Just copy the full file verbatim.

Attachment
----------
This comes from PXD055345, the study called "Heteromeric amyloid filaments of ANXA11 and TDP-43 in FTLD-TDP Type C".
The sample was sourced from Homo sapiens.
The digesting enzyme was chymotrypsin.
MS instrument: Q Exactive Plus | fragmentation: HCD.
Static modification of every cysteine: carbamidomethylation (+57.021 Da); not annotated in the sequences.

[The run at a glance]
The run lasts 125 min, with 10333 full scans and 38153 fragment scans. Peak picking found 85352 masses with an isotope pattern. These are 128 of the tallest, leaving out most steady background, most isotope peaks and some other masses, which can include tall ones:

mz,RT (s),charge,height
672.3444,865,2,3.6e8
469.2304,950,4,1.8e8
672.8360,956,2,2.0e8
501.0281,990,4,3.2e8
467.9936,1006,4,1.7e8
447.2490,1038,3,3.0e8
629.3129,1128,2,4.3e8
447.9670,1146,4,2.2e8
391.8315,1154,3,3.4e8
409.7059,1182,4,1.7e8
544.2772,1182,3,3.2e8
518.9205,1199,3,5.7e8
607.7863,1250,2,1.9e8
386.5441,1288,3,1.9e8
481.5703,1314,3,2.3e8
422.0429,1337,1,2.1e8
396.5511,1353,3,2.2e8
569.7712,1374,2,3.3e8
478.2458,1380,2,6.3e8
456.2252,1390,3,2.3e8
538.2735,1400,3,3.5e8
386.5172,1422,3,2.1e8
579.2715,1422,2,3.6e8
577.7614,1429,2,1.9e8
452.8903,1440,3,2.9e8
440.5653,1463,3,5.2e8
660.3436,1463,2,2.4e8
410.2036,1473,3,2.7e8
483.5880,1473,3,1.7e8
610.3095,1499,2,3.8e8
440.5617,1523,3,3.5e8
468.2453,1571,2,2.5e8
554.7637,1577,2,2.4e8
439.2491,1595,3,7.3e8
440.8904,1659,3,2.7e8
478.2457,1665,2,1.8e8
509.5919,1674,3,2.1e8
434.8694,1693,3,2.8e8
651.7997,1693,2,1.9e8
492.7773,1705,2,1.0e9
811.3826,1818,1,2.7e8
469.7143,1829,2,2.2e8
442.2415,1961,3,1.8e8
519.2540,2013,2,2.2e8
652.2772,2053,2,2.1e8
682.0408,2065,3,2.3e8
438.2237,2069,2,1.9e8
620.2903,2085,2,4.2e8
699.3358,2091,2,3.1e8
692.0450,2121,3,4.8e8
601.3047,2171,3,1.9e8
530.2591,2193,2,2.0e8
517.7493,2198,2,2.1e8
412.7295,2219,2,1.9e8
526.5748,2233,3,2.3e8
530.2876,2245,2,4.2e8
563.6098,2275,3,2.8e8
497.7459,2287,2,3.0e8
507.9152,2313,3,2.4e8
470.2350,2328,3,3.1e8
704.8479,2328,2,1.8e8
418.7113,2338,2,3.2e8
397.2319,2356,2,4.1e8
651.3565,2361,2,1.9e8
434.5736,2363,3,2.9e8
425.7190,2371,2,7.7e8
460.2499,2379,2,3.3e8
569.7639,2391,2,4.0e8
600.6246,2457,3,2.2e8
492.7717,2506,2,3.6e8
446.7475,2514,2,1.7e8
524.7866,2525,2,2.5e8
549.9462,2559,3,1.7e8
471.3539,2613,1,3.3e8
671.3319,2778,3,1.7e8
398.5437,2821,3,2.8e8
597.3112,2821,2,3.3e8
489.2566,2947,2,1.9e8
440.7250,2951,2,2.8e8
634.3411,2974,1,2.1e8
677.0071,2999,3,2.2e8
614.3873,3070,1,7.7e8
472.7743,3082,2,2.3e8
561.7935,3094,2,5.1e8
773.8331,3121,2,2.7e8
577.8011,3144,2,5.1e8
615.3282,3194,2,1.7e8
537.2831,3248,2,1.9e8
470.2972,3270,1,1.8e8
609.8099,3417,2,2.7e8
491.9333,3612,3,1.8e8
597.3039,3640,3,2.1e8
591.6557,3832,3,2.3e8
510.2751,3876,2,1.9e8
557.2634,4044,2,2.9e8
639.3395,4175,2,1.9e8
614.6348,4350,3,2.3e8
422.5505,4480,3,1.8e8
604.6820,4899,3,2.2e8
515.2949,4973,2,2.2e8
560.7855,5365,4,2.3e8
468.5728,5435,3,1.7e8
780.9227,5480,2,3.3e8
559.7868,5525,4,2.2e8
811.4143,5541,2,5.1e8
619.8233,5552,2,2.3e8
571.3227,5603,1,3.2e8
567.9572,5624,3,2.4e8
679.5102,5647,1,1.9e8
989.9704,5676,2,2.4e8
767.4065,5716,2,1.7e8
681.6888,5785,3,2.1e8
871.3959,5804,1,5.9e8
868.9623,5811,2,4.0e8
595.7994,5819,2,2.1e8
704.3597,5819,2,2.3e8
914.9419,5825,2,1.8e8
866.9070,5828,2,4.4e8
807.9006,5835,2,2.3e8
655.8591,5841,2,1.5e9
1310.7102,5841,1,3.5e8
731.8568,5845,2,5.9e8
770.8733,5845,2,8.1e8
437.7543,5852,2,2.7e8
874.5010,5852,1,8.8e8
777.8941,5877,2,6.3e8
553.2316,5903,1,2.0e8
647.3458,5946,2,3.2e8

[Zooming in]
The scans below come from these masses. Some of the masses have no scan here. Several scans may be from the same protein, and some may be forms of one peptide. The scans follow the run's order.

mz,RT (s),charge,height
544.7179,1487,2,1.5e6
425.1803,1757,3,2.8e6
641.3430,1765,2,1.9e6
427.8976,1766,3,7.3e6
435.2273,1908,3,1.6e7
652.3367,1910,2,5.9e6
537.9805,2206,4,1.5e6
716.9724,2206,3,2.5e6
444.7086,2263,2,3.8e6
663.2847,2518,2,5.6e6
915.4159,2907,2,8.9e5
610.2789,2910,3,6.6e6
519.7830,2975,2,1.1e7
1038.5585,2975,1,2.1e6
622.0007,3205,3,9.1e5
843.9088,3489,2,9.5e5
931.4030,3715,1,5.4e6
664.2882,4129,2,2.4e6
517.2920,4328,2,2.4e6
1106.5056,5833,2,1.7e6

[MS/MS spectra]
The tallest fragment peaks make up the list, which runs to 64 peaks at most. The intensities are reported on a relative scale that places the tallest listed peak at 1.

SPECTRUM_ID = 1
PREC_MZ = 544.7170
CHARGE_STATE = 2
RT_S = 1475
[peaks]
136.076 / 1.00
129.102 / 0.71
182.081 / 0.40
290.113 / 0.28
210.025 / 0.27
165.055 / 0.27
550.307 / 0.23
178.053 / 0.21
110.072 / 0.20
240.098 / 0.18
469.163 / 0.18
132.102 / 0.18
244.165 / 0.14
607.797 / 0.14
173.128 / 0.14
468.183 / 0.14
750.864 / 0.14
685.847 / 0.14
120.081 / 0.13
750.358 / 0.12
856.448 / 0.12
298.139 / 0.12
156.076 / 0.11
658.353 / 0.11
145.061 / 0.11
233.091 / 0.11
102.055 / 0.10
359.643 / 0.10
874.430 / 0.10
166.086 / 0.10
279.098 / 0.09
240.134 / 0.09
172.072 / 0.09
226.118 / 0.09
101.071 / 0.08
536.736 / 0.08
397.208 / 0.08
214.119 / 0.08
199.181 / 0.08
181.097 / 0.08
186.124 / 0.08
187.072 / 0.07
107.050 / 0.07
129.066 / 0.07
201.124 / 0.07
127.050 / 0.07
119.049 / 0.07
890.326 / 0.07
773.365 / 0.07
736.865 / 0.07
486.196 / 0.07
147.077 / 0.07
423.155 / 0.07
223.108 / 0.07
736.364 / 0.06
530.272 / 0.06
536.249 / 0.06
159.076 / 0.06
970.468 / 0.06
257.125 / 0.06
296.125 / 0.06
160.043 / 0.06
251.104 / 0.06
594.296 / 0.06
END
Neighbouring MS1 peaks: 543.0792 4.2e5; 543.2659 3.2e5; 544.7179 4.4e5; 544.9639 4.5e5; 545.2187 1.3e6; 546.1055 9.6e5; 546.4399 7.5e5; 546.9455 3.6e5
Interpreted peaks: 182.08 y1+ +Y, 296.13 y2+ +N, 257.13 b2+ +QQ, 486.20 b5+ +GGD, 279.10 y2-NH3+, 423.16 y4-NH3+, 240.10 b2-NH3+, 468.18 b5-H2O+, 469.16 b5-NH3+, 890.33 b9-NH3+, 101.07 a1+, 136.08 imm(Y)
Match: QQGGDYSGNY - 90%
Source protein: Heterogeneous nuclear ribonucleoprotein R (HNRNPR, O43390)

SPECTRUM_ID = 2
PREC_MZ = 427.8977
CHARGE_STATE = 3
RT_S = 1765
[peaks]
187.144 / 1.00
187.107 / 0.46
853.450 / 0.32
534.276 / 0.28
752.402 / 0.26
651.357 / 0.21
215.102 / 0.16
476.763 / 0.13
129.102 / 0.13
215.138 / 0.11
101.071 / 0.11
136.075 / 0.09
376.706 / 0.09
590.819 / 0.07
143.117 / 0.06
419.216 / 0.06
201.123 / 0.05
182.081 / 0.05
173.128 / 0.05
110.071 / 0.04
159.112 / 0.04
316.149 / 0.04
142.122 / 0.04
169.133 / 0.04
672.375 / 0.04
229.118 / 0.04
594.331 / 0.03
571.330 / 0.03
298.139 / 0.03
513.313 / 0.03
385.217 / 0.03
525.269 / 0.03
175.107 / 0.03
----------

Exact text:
This comes from PXD055345, the study called "Heteromeric amyloid filaments of ANXA11 and TDP-43 in FTLD-TDP Type C".
The sample was sourced from Homo sapiens.
The digesting enzyme was chymotrypsin.
MS instrument: Q Exactive Plus | fragmentation: HCD.
Static modification of every cysteine: carbamidomethylation (+57.021 Da); not annotated in the sequences.

[The run at a glance]
The run lasts 125 min, with 10333 full scans and 38153 fragment scans. Peak picking found 85352 masses with an isotope pattern. These are 128 of the tallest, leaving out most steady background, most isotope peaks and some other masses, which can include tall ones:

mz,RT (s),charge,height
672.3444,865,2,3.6e8
469.2304,950,4,1.8e8
672.8360,956,2,2.0e8
501.0281,990,4,3.2e8
467.9936,1006,4,1.7e8
447.2490,1038,3,3.0e8
629.3129,1128,2,4.3e8
447.9670,1146,4,2.2e8
391.8315,1154,3,3.4e8
409.7059,1182,4,1.7e8
544.2772,1182,3,3.2e8
518.9205,1199,3,5.7e8
607.7863,1250,2,1.9e8
386.5441,1288,3,1.9e8
481.5703,1314,3,2.3e8
422.0429,1337,1,2.1e8
396.5511,1353,3,2.2e8
569.7712,1374,2,3.3e8
478.2458,1380,2,6.3e8
456.2252,1390,3,2.3e8
538.2735,1400,3,3.5e8
386.5172,1422,3,2.1e8
579.2715,1422,2,3.6e8
577.7614,1429,2,1.9e8
452.8903,1440,3,2.9e8
440.5653,1463,3,5.2e8
660.3436,1463,2,2.4e8
410.2036,1473,3,2.7e8
483.5880,1473,3,1.7e8
610.3095,1499,2,3.8e8
440.5617,1523,3,3.5e8
468.2453,1571,2,2.5e8
554.7637,1577,2,2.4e8
439.2491,1595,3,7.3e8
440.8904,1659,3,2.7e8
478.2457,1665,2,1.8e8
509.5919,1674,3,2.1e8
434.8694,1693,3,2.8e8
651.7997,1693,2,1.9e8
492.7773,1705,2,1.0e9
811.3826,1818,1,2.7e8
469.7143,1829,2,2.2e8
442.2415,1961,3,1.8e8
519.2540,2013,2,2.2e8
652.2772,2053,2,2.1e8
682.0408,2065,3,2.3e8
438.2237,2069,2,1.9e8
620.2903,2085,2,4.2e8
699.3358,2091,2,3.1e8
692.0450,2121,3,4.8e8
601.3047,2171,3,1.9e8
530.2591,2193,2,2.0e8
517.7493,2198,2,2.1e8
412.7295,2219,2,1.9e8
526.5748,2233,3,2.3e8
530.2876,2245,2,4.2e8
563.6098,2275,3,2.8e8
497.7459,2287,2,3.0e8
507.9152,2313,3,2.4e8
470.2350,2328,3,3.1e8
704.8479,2328,2,1.8e8
418.7113,2338,2,3.2e8
397.2319,2356,2,4.1e8
651.3565,2361,2,1.9e8
434.5736,2363,3,2.9e8
425.7190,2371,2,7.7e8
460.2499,2379,2,3.3e8
569.7639,2391,2,4.0e8
600.6246,2457,3,2.2e8
492.7717,2506,2,3.6e8
446.7475,2514,2,1.7e8
524.7866,2525,2,2.5e8
549.9462,2559,3,1.7e8
471.3539,2613,1,3.3e8
671.3319,2778,3,1.7e8
398.5437,2821,3,2.8e8
597.3112,2821,2,3.3e8
489.2566,2947,2,1.9e8
440.7250,2951,2,2.8e8
634.3411,2974,1,2.1e8
677.0071,2999,3,2.2e8
614.3873,3070,1,7.7e8
472.7743,3082,2,2.3e8
561.7935,3094,2,5.1e8
773.8331,3121,2,2.7e8
577.8011,3144,2,5.1e8
615.3282,3194,2,1.7e8
537.2831,3248,2,1.9e8
470.2972,3270,1,1.8e8
609.8099,3417,2,2.7e8
491.9333,3612,3,1.8e8
597.3039,3640,3,2.1e8
591.6557,3832,3,2.3e8
510.2751,3876,2,1.9e8
557.2634,4044,2,2.9e8
639.3395,4175,2,1.9e8
614.6348,4350,3,2.3e8
422.5505,4480,3,1.8e8
604.6820,4899,3,2.2e8
515.2949,4973,2,2.2e8
560.7855,5365,4,2.3e8
468.5728,5435,3,1.7e8
780.9227,5480,2,3.3e8
559.7868,5525,4,2.2e8
811.4143,5541,2,5.1e8
619.8233,5552,2,2.3e8
571.3227,5603,1,3.2e8
567.9572,5624,3,2.4e8
679.5102,5647,1,1.9e8
989.9704,5676,2,2.4e8
767.4065,5716,2,1.7e8
681.6888,5785,3,2.1e8
871.3959,5804,1,5.9e8
868.9623,5811,2,4.0e8
595.7994,5819,2,2.1e8
704.3597,5819,2,2.3e8
914.9419,5825,2,1.8e8
866.9070,5828,2,4.4e8
807.9006,5835,2,2.3e8
655.8591,5841,2,1.5e9
1310.7102,5841,1,3.5e8
731.8568,5845,2,5.9e8
770.8733,5845,2,8.1e8
437.7543,5852,2,2.7e8
874.5010,5852,1,8.8e8
777.8941,5877,2,6.3e8
553.2316,5903,1,2.0e8
647.3458,5946,2,3.2e8

[Zooming in]
The scans below come from these masses. Some of the masses have no scan here. Several scans may be from the same protein, and some may be forms of one peptide. The scans follow the run's order.

mz,RT (s),charge,height
544.7179,1487,2,1.5e6
425.1803,1757,3,2.8e6
641.3430,1765,2,1.9e6
427.8976,1766,3,7.3e6
435.2273,1908,3,1.6e7
652.3367,1910,2,5.9e6
537.9805,2206,4,1.5e6
716.9724,2206,3,2.5e6
444.7086,2263,2,3.8e6
663.2847,2518,2,5.6e6
915.4159,2907,2,8.9e5
610.2789,2910,3,6.6e6
519.7830,2975,2,1.1e7
1038.5585,2975,1,2.1e6
622.0007,3205,3,9.1e5
843.9088,3489,2,9.5e5
931.4030,3715,1,5.4e6
664.2882,4129,2,2.4e6
517.2920,4328,2,2.4e6
1106.5056,5833,2,1.7e6

[MS/MS spectra]
The tallest fragment peaks make up the list, which runs to 64 peaks at most. The intensities are reported on a relative scale that places the tallest listed peak at 1.

SPECTRUM_ID = 1
PREC_MZ = 544.7170
CHARGE_STATE = 2
RT_S = 1475
[peaks]
136.076 / 1.00
129.102 / 0.71
182.081 / 0.40
290.113 / 0.28
210.025 / 0.27
165.055 / 0.27
550.307 / 0.23
178.053 / 0.21
110.072 / 0.20
240.098 / 0.18
469.163 / 0.18
132.102 / 0.18
244.165 / 0.14
607.797 / 0.14
173.128 / 0.14
468.183 / 0.14
750.864 / 0.14
685.847 / 0.14
120.081 / 0.13
750.358 / 0.12
856.448 / 0.12
298.139 / 0.12
156.076 / 0.11
658.353 / 0.11
145.061 / 0.11
233.091 / 0.11
102.055 / 0.10
359.643 / 0.10
874.430 / 0.10
166.086 / 0.10
279.098 / 0.09
240.134 / 0.09
172.072 / 0.09
226.118 / 0.09
101.071 / 0.08
536.736 / 0.08
397.208 / 0.08
214.119 / 0.08
199.181 / 0.08
181.097 / 0.08
186.124 / 0.08
187.072 / 0.07
107.050 / 0.07
129.066 / 0.07
201.124 / 0.07
127.050 / 0.07
119.049 / 0.07
890.326 / 0.07
773.365 / 0.07
736.865 / 0.07
486.196 / 0.07
147.077 / 0.07
423.155 / 0.07
223.108 / 0.07
736.364 / 0.06
530.272 / 0.06
536.249 / 0.06
159.076 / 0.06
970.468 / 0.06
257.125 / 0.06
296.125 / 0.06
160.043 / 0.06
251.104 / 0.06
594.296 / 0.06
END
Neighbouring MS1 peaks: 543.0792 4.2e5; 543.2659 3.2e5; 544.7179 4.4e5; 544.9639 4.5e5; 545.2187 1.3e6; 546.1055 9.6e5; 546.4399 7.5e5; 546.9455 3.6e5
Interpreted peaks: 182.08 y1+ +Y, 296.13 y2+ +N, 257.13 b2+ +QQ, 486.20 b5+ +GGD, 279.10 y2-NH3+, 423.16 y4-NH3+, 240.10 b2-NH3+, 468.18 b5-H2O+, 469.16 b5-NH3+, 890.33 b9-NH3+, 101.07 a1+, 136.08 imm(Y)
Match: QQGGDYSGNY - 90%
Source protein: Heterogeneous nuclear ribonucleoprotein R (HNRNPR, O43390)

SPECTRUM_ID = 2
PREC_MZ = 427.8977
CHARGE_STATE = 3
RT_S = 1765
[peaks]
187.144 / 1.00
187.107 / 0.46
853.450 / 0.32
534.276 / 0.28
752.402 / 0.26
651.357 / 0.21
215.102 / 0.16
476.763 / 0.13
129.102 / 0.13
215.138 / 0.11
101.071 / 0.11
136.075 / 0.09
376.706 / 0.09
590.819 / 0.07
143.117 / 0.06
419.216 / 0.06
201.123 / 0.05
182.081 / 0.05
173.128 / 0.05
110.071 / 0.04
159.112 / 0.04
316.149 / 0.04
142.122 / 0.04
169.133 / 0.04
672.375 / 0.04
229.118 / 0.04
594.331 / 0.03
571.330 / 0.03
298.139 / 0.03
513.313 / 0.03
385.217 / 0.03
525.269 / 0.03
175.107 / 0.03